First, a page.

Maybe a noob question. I've tried searching but maybe my search terms were too specific.

I've just conducted a pen test on a client's site. The site allowed me to download .htaccess just by simply browsing to directory where it was stored; www.example.com/dir/.htaccess

What causes this and how can it be remediated?

  • 6
    People might be more worried about accessing .htpasswd though – PlasmaHH Sep 16 '15 at 14:07

It depends on the type of the webserver in question. If it's apache, it should contain something like this in the config file (usually in the "main" apache.conf):

<Files ~ "^\.ht">
    Order allow,deny
    Deny from all
    Satisfy all

If it's missing, that can cause the problem you described.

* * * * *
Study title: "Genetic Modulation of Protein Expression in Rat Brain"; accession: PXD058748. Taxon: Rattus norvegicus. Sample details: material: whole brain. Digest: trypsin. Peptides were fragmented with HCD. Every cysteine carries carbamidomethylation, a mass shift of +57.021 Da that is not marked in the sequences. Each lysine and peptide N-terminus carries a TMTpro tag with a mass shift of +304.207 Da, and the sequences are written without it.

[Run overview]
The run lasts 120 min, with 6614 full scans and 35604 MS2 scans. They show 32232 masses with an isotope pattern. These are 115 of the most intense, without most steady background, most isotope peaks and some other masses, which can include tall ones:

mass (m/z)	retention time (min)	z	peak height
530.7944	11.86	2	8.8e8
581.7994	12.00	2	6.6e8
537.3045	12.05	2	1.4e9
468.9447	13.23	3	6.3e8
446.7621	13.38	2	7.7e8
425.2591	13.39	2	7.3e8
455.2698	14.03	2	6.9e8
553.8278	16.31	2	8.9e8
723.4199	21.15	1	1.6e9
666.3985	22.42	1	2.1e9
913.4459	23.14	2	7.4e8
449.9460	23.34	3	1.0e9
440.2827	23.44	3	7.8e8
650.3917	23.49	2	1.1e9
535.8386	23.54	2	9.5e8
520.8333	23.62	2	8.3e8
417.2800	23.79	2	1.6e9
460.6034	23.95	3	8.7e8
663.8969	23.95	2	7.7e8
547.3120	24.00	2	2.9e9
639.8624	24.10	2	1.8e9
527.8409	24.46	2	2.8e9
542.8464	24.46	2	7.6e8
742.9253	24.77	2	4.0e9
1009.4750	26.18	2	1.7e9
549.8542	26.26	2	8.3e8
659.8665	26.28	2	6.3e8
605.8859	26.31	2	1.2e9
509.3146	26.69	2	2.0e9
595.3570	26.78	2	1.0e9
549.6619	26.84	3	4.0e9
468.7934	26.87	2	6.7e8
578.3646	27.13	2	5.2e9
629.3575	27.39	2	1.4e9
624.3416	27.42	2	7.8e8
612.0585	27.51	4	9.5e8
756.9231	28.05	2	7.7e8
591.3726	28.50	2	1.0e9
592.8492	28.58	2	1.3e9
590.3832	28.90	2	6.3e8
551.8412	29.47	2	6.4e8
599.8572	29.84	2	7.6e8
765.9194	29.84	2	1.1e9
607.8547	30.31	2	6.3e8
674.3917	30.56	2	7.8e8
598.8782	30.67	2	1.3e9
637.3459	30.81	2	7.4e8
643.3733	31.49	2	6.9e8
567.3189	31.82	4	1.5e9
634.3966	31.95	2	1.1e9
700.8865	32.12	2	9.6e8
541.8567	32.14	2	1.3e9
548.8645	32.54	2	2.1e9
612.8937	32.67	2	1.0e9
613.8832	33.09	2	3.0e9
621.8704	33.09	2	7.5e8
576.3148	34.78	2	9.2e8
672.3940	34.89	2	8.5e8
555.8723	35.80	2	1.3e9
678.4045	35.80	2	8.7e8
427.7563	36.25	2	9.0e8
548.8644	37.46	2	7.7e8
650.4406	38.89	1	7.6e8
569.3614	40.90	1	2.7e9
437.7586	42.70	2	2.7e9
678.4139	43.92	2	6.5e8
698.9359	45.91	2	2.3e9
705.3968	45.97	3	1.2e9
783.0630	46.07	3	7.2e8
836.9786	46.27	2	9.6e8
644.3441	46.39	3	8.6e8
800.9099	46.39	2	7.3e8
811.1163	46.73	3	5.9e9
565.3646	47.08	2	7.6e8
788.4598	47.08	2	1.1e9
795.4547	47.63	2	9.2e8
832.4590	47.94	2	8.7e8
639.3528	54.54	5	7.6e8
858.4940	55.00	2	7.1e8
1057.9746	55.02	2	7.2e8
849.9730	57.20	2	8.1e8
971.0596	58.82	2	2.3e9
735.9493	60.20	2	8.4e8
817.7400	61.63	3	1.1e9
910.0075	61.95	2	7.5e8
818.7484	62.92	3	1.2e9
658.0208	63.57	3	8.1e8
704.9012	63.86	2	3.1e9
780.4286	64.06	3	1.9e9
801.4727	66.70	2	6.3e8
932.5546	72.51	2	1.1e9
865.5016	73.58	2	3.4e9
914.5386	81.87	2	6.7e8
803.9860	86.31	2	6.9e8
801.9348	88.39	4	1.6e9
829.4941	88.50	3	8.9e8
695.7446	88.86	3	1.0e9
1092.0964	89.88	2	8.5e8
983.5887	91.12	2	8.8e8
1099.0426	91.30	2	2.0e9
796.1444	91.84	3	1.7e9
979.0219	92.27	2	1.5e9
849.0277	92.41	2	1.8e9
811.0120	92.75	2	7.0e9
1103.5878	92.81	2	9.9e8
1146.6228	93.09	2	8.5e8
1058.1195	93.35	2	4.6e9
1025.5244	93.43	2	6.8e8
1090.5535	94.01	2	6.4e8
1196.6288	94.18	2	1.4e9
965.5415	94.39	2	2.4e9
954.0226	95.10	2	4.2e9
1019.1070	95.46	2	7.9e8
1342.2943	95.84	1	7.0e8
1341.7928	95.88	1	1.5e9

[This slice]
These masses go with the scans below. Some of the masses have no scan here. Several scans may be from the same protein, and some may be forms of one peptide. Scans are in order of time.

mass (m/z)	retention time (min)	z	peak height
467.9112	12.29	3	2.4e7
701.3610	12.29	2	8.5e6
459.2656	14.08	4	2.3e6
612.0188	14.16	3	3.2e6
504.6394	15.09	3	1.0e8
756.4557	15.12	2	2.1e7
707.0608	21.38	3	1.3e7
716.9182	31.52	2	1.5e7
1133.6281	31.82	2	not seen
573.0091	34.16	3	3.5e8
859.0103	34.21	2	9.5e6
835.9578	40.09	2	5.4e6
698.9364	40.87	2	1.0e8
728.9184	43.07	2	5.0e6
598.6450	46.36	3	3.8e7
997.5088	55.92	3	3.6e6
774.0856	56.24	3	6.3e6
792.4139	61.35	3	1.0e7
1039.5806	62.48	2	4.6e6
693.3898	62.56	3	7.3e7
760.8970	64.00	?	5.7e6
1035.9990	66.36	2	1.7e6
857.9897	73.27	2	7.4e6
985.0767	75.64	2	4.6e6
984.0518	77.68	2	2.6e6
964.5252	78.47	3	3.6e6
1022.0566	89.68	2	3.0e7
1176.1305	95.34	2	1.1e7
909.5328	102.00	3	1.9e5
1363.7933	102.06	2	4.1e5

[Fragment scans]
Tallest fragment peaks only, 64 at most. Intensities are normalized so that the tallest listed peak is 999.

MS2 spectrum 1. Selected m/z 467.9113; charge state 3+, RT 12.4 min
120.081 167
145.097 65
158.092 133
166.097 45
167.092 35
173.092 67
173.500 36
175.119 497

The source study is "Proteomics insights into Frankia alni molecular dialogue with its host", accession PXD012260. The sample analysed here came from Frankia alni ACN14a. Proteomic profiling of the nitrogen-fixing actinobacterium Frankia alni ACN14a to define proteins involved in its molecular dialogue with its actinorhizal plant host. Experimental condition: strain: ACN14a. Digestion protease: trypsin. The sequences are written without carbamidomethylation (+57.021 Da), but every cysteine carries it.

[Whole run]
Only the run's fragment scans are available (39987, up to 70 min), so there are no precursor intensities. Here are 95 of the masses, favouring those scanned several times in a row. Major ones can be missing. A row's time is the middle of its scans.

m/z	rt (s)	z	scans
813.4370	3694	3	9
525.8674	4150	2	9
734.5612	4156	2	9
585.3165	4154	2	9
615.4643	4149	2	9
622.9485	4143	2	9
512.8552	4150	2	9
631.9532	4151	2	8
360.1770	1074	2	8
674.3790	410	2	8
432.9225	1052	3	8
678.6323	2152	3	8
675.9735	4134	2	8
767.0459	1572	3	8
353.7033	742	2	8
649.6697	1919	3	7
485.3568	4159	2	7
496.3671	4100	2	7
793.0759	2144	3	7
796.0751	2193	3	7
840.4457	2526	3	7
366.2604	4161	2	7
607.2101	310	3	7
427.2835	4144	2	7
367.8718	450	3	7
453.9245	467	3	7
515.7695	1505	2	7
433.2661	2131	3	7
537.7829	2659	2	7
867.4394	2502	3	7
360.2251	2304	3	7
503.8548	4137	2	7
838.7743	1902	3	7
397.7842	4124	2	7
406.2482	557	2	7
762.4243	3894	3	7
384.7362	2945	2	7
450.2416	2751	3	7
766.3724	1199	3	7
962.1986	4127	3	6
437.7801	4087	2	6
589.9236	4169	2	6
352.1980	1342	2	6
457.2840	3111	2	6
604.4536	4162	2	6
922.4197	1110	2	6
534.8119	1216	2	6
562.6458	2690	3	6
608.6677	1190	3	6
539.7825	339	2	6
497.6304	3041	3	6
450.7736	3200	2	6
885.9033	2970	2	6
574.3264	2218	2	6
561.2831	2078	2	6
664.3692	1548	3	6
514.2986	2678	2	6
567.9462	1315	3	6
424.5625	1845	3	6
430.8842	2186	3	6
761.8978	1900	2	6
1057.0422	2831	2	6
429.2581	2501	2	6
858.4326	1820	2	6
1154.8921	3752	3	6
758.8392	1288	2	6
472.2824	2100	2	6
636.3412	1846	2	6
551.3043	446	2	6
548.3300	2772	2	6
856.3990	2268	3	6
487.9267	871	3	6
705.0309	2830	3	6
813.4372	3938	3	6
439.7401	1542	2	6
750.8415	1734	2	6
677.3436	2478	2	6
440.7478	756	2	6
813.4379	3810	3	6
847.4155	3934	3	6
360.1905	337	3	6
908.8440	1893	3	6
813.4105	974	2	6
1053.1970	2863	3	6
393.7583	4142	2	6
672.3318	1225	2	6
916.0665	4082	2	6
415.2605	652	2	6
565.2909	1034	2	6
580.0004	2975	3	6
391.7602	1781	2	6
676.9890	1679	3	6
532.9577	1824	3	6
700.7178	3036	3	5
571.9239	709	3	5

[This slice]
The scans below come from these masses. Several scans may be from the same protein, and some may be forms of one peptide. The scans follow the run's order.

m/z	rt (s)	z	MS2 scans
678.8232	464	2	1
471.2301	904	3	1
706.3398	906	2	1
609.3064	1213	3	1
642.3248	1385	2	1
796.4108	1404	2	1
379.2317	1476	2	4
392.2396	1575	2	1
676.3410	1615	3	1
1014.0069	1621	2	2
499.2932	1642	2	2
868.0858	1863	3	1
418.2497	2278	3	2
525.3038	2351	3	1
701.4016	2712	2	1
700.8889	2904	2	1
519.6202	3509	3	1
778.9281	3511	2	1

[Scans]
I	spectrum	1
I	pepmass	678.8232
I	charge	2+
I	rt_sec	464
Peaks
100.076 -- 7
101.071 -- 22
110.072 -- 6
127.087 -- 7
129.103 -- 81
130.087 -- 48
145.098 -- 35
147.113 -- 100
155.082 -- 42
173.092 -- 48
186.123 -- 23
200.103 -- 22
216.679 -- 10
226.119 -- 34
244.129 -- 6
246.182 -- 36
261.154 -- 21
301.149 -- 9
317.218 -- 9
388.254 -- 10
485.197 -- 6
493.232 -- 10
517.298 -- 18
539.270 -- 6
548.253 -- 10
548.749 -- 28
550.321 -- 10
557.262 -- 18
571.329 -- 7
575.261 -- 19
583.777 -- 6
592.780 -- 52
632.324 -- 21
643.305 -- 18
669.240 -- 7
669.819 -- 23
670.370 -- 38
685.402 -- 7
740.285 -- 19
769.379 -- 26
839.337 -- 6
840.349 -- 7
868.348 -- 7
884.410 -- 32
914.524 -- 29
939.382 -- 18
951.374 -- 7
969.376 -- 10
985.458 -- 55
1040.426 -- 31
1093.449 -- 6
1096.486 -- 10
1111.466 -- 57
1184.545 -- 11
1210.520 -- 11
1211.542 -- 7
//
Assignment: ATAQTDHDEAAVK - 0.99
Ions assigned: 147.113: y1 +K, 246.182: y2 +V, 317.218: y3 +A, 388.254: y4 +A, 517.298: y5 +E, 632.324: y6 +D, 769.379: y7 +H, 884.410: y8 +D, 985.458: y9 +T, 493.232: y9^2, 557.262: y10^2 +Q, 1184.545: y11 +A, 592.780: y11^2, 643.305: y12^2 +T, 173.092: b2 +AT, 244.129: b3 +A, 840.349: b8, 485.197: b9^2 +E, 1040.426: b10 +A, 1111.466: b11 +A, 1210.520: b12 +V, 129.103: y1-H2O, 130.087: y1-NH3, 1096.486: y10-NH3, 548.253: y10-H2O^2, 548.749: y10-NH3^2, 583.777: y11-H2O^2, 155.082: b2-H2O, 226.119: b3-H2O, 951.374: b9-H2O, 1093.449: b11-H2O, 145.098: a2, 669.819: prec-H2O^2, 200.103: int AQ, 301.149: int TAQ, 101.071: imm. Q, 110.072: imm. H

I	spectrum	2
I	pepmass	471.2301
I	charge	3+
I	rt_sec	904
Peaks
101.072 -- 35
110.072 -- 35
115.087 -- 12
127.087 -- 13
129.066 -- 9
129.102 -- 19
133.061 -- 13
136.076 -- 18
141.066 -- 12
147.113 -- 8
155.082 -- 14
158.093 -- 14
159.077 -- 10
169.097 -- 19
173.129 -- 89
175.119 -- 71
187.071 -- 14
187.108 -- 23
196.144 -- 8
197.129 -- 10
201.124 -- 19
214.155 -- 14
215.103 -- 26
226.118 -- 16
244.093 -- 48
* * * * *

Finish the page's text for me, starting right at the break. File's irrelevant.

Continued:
The other typical cause of this is that the client have used apache in the past, but switched to something else (e.g. nginx) which does not use .htaccess and hence doesn't treat it in a special way. The solution in this case is webserver-specific, but it usually boils down to restricting access to files beginning with ".ht", or - if they are really not used - you can simply delete them.

  • 2
    The server was nginx! Didnt realize nginx dosnt support .htaccess. Thanks! – Rob Sep 16 '15 at 10:52
  • 9
    I'd block all files starting with .. This includes .svn, .git, etc. While these shouldn't be in a directory accessible via http, I've seen several servers where they are. – CodesInChaos Sep 16 '15 at 15:31
  • @CodesInChaos: You mean you don't deploy a web directory with svn checkout? – Joshua Sep 17 '15 at 5:00
  • @Joshua your web directory should be a subfolder in version control, really. keep anything sensitive out of the webroot. Oh, and use git :p – Amelia Sep 17 '15 at 8:58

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